Father Fahey with Members of the Catholic Club of St. Benedict Joseph Labre Parish

The following year in 1912 a grand Parish Fair was held at Saint Benedict Joseph and was dedicated to raising money for the completion of a dream that Father Fahey had envisioned many years before, to build a school and convent. The local paper the Richmond Hill Record reported. "The object of the fair is the erection of a parochial school. The congregation hails the advent of this school with delight, and intends to make gigantic efforts to help their beloved pastor, The Rev. P. J. Fahey, in his desire to have the school completed by September 1913." All the parish societies, as well as most of the parishioners, labored diligently to make Father Fahey's dream become reality. The children of the parish sold each family bricks for five cents apiece so, according to one parishioner recalling that time, "all the neighborhood owned a brick in Saint Benedict's school." Mr. Thomas H. Poole of the Catholic University was the architect and Mr. Frank Doresch, the builder. There were eight classrooms but when opened in September of that year only four rooms we used. On September 8, 1913 the school was opened. The building was not quite finished and the teachers and pupils were put to some inconvenience. The school was staff by the Sister of Saint Joseph, there were four teachers, including the principal Sister M. Alipius. The convent was not completed until the following December and the Sisters traveled everyday from Saint Malachy's Convent in Brooklyn until their home was ready. Mass was said in their chapel for the first time on December 8, 1913. One of the first teachers at the school was Sister M. Agatha Hurley, whose hand written accounts of that first year is a treasured moment in the archives of Saint Benedict Joseph. "One stormy day we had some trouble getting to school. The Long Island trains were tied up and the Jamaica Trolley was not much better. After about an hour's time we reached Richmond Hill and walked along Church Street to the school. Occasionally a head popped out looking for us. When they got a glimpse of us a loud cry went up - 'Here they are!' - and all were in perfect order on our arrival - Father Fahey was happy to be relieved of his task. He was exhausted." She also wrote that Father Fahey was so proud of his school that every visitor he had was taken through the classes at any time. We were well inspected." Later on she would describe with great sorrow the death of her first student, "George Kennedy - who stole a ride on an ice cream truck while on his way to school. On jumping off he slipped and was crushed by the wheels. He died in Mary Immaculate Hospital. All the school children attended the mass and four of his classmates carried his coffin."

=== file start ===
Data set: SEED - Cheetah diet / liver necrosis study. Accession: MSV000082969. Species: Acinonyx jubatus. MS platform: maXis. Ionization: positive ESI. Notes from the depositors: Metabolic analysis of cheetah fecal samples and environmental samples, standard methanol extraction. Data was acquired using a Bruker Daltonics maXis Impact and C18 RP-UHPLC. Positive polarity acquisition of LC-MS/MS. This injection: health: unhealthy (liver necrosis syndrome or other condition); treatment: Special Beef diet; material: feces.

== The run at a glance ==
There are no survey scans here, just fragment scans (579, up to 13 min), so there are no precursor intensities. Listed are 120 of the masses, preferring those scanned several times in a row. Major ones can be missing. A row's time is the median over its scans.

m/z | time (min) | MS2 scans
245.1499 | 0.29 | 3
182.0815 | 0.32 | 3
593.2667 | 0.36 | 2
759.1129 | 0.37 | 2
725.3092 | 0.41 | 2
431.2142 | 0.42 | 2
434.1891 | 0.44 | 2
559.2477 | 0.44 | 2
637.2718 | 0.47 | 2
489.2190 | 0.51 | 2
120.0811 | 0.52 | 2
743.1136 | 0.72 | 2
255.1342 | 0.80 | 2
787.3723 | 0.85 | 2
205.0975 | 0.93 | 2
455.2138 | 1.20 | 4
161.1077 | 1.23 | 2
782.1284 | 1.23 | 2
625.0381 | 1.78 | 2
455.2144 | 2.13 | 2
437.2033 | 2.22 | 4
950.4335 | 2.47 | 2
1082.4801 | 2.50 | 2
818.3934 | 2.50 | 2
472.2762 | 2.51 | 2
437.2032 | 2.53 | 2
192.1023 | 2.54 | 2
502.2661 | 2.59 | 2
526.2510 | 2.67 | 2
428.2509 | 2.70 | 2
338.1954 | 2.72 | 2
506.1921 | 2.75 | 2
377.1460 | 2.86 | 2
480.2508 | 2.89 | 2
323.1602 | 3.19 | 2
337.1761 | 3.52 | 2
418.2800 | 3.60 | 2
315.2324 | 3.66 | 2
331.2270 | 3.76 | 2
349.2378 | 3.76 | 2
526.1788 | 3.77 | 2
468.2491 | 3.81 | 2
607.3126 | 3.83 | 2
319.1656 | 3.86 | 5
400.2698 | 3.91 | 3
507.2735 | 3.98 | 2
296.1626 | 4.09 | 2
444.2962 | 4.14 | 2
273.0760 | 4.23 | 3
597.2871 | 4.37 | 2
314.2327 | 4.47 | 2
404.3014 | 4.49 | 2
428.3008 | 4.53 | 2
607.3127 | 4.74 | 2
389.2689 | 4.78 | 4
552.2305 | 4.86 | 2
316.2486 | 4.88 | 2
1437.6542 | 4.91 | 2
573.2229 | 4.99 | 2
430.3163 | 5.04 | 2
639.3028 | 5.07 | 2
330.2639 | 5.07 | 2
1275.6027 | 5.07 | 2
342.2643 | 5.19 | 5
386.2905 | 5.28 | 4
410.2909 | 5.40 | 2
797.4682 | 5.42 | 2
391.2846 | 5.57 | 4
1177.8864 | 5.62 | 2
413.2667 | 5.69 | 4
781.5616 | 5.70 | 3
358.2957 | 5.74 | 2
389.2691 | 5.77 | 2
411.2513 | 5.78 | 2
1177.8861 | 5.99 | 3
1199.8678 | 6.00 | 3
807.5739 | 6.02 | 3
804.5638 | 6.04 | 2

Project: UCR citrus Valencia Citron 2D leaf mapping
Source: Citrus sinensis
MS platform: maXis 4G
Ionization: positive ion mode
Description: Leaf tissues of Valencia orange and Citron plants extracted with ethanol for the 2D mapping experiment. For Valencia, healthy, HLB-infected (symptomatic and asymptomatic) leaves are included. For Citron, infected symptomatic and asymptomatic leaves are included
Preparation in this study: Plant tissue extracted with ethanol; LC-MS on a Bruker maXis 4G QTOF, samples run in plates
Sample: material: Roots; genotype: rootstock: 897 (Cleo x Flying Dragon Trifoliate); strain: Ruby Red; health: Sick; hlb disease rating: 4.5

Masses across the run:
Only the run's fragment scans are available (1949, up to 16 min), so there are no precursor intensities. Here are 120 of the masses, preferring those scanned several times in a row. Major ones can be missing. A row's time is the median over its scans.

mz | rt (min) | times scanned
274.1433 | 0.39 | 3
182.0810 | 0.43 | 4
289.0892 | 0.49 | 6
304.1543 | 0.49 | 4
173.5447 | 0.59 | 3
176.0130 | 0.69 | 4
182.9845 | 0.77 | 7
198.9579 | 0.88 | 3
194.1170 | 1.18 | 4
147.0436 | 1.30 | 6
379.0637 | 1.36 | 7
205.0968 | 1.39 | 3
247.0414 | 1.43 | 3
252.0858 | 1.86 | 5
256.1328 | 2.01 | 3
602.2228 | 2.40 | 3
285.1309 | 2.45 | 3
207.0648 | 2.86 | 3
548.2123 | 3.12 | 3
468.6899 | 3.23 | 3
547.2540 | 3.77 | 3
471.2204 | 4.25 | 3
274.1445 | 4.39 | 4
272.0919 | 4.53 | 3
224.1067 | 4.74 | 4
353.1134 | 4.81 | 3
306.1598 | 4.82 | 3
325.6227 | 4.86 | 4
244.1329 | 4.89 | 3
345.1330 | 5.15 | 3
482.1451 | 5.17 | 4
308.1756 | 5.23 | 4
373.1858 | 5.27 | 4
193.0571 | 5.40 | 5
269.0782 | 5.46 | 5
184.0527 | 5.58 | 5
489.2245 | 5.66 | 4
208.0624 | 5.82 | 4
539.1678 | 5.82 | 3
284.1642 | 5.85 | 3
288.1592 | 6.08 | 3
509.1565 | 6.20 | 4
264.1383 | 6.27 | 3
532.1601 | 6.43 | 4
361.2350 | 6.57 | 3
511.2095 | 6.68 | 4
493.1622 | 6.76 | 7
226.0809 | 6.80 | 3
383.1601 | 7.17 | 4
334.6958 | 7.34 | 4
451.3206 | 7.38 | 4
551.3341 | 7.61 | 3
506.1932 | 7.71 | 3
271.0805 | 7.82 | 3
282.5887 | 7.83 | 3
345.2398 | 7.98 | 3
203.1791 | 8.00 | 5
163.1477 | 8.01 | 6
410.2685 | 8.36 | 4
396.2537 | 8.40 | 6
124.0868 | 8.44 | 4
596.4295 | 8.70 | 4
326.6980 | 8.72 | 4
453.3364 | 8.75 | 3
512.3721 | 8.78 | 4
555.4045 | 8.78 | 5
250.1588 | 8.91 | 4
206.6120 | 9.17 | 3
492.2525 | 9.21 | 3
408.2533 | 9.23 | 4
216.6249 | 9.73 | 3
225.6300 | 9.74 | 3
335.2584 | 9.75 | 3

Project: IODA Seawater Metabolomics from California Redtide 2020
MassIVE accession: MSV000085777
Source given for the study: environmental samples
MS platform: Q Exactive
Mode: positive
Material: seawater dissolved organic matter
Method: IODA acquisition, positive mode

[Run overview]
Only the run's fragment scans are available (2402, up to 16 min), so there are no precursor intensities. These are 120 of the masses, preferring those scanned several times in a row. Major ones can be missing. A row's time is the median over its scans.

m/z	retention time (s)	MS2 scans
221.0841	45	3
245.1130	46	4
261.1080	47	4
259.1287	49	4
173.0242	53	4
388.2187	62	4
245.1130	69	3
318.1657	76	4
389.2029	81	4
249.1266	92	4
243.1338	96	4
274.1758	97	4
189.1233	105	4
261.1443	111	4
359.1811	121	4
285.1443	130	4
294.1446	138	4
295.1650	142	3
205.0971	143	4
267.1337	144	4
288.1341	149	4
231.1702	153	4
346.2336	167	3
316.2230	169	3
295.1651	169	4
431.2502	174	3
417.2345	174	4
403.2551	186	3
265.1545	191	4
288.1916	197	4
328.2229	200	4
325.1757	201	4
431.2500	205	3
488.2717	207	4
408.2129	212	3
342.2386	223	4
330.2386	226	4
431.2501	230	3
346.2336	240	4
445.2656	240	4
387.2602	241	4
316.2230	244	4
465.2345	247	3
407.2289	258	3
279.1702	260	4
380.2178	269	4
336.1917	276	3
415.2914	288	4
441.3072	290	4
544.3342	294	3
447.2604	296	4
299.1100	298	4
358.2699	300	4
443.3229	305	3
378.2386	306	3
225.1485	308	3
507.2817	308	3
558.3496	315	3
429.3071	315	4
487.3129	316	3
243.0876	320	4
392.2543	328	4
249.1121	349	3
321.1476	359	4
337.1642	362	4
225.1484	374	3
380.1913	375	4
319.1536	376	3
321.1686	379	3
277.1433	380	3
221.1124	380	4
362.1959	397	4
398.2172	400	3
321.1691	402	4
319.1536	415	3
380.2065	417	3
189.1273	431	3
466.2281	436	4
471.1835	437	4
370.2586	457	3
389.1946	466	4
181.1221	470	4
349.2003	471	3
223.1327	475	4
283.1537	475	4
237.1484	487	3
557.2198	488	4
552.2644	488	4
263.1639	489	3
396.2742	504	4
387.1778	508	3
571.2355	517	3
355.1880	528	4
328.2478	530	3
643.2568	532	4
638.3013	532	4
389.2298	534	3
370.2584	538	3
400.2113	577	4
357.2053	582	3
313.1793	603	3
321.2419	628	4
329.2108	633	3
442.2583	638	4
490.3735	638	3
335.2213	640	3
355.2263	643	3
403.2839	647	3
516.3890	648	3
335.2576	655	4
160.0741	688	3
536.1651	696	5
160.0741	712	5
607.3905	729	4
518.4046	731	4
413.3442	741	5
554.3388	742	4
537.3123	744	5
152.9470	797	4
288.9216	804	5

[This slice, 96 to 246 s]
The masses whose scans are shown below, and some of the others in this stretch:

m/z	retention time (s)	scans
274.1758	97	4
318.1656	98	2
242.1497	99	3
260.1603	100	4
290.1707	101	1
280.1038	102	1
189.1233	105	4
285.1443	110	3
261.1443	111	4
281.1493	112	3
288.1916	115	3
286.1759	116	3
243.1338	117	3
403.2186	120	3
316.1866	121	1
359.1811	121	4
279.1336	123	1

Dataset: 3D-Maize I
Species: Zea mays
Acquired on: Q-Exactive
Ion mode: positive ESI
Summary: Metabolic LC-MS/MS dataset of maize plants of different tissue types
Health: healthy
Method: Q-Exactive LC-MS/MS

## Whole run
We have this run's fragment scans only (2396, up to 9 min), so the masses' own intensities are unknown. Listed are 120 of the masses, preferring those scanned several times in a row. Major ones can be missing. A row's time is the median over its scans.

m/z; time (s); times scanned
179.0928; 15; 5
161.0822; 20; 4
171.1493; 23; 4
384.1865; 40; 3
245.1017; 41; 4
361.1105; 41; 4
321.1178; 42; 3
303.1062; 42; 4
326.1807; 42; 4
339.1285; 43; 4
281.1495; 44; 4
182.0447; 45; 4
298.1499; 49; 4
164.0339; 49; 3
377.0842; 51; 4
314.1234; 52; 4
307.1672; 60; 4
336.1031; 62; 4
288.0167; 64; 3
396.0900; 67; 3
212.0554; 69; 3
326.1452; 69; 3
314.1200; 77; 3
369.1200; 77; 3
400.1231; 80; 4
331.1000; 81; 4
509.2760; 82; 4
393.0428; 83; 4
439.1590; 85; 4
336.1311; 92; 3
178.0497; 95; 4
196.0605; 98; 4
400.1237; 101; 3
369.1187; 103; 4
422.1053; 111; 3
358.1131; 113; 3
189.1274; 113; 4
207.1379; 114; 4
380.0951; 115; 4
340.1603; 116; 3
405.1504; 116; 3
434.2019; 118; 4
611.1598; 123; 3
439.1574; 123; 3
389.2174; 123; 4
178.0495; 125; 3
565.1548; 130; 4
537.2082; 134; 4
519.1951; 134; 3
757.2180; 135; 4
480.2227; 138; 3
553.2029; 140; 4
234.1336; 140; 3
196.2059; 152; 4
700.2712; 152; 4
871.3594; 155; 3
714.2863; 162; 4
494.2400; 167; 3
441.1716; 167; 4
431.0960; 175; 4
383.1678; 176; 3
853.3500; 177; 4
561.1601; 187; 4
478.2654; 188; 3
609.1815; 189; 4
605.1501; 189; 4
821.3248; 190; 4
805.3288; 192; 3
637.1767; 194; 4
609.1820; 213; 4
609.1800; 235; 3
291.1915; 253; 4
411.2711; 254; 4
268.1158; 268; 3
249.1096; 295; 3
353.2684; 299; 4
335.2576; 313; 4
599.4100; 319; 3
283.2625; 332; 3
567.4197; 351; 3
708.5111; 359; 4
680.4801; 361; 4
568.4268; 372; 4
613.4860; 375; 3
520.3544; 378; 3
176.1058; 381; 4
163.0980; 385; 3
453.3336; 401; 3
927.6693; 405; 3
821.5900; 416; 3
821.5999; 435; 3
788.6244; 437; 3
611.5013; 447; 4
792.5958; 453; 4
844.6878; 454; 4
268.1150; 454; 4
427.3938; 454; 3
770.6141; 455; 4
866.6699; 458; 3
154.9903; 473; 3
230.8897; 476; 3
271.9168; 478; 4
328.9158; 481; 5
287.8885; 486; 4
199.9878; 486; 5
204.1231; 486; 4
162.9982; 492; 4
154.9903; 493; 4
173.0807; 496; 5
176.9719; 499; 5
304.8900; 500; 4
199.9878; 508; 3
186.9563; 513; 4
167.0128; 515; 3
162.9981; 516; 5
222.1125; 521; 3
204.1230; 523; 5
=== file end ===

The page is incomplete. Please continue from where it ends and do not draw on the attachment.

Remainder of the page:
On September 29, 1915, Father Fahey made one of usual pastoral calls. He left his horse and carriage standing in the street. Two little girls climbed into the carriage, and an exceedingly loud toot of an auto horn caused the horse to start to run. Father Fahey returning to the carriage saw the horse start and threw himself at the head of the animal, checking his speed, but being thrown down sustaining a broken arm. The girls escaped injury. The horse was stopped before any further damage had been done. Father Fahey was removed to Saint Mary's Hospital for treatment.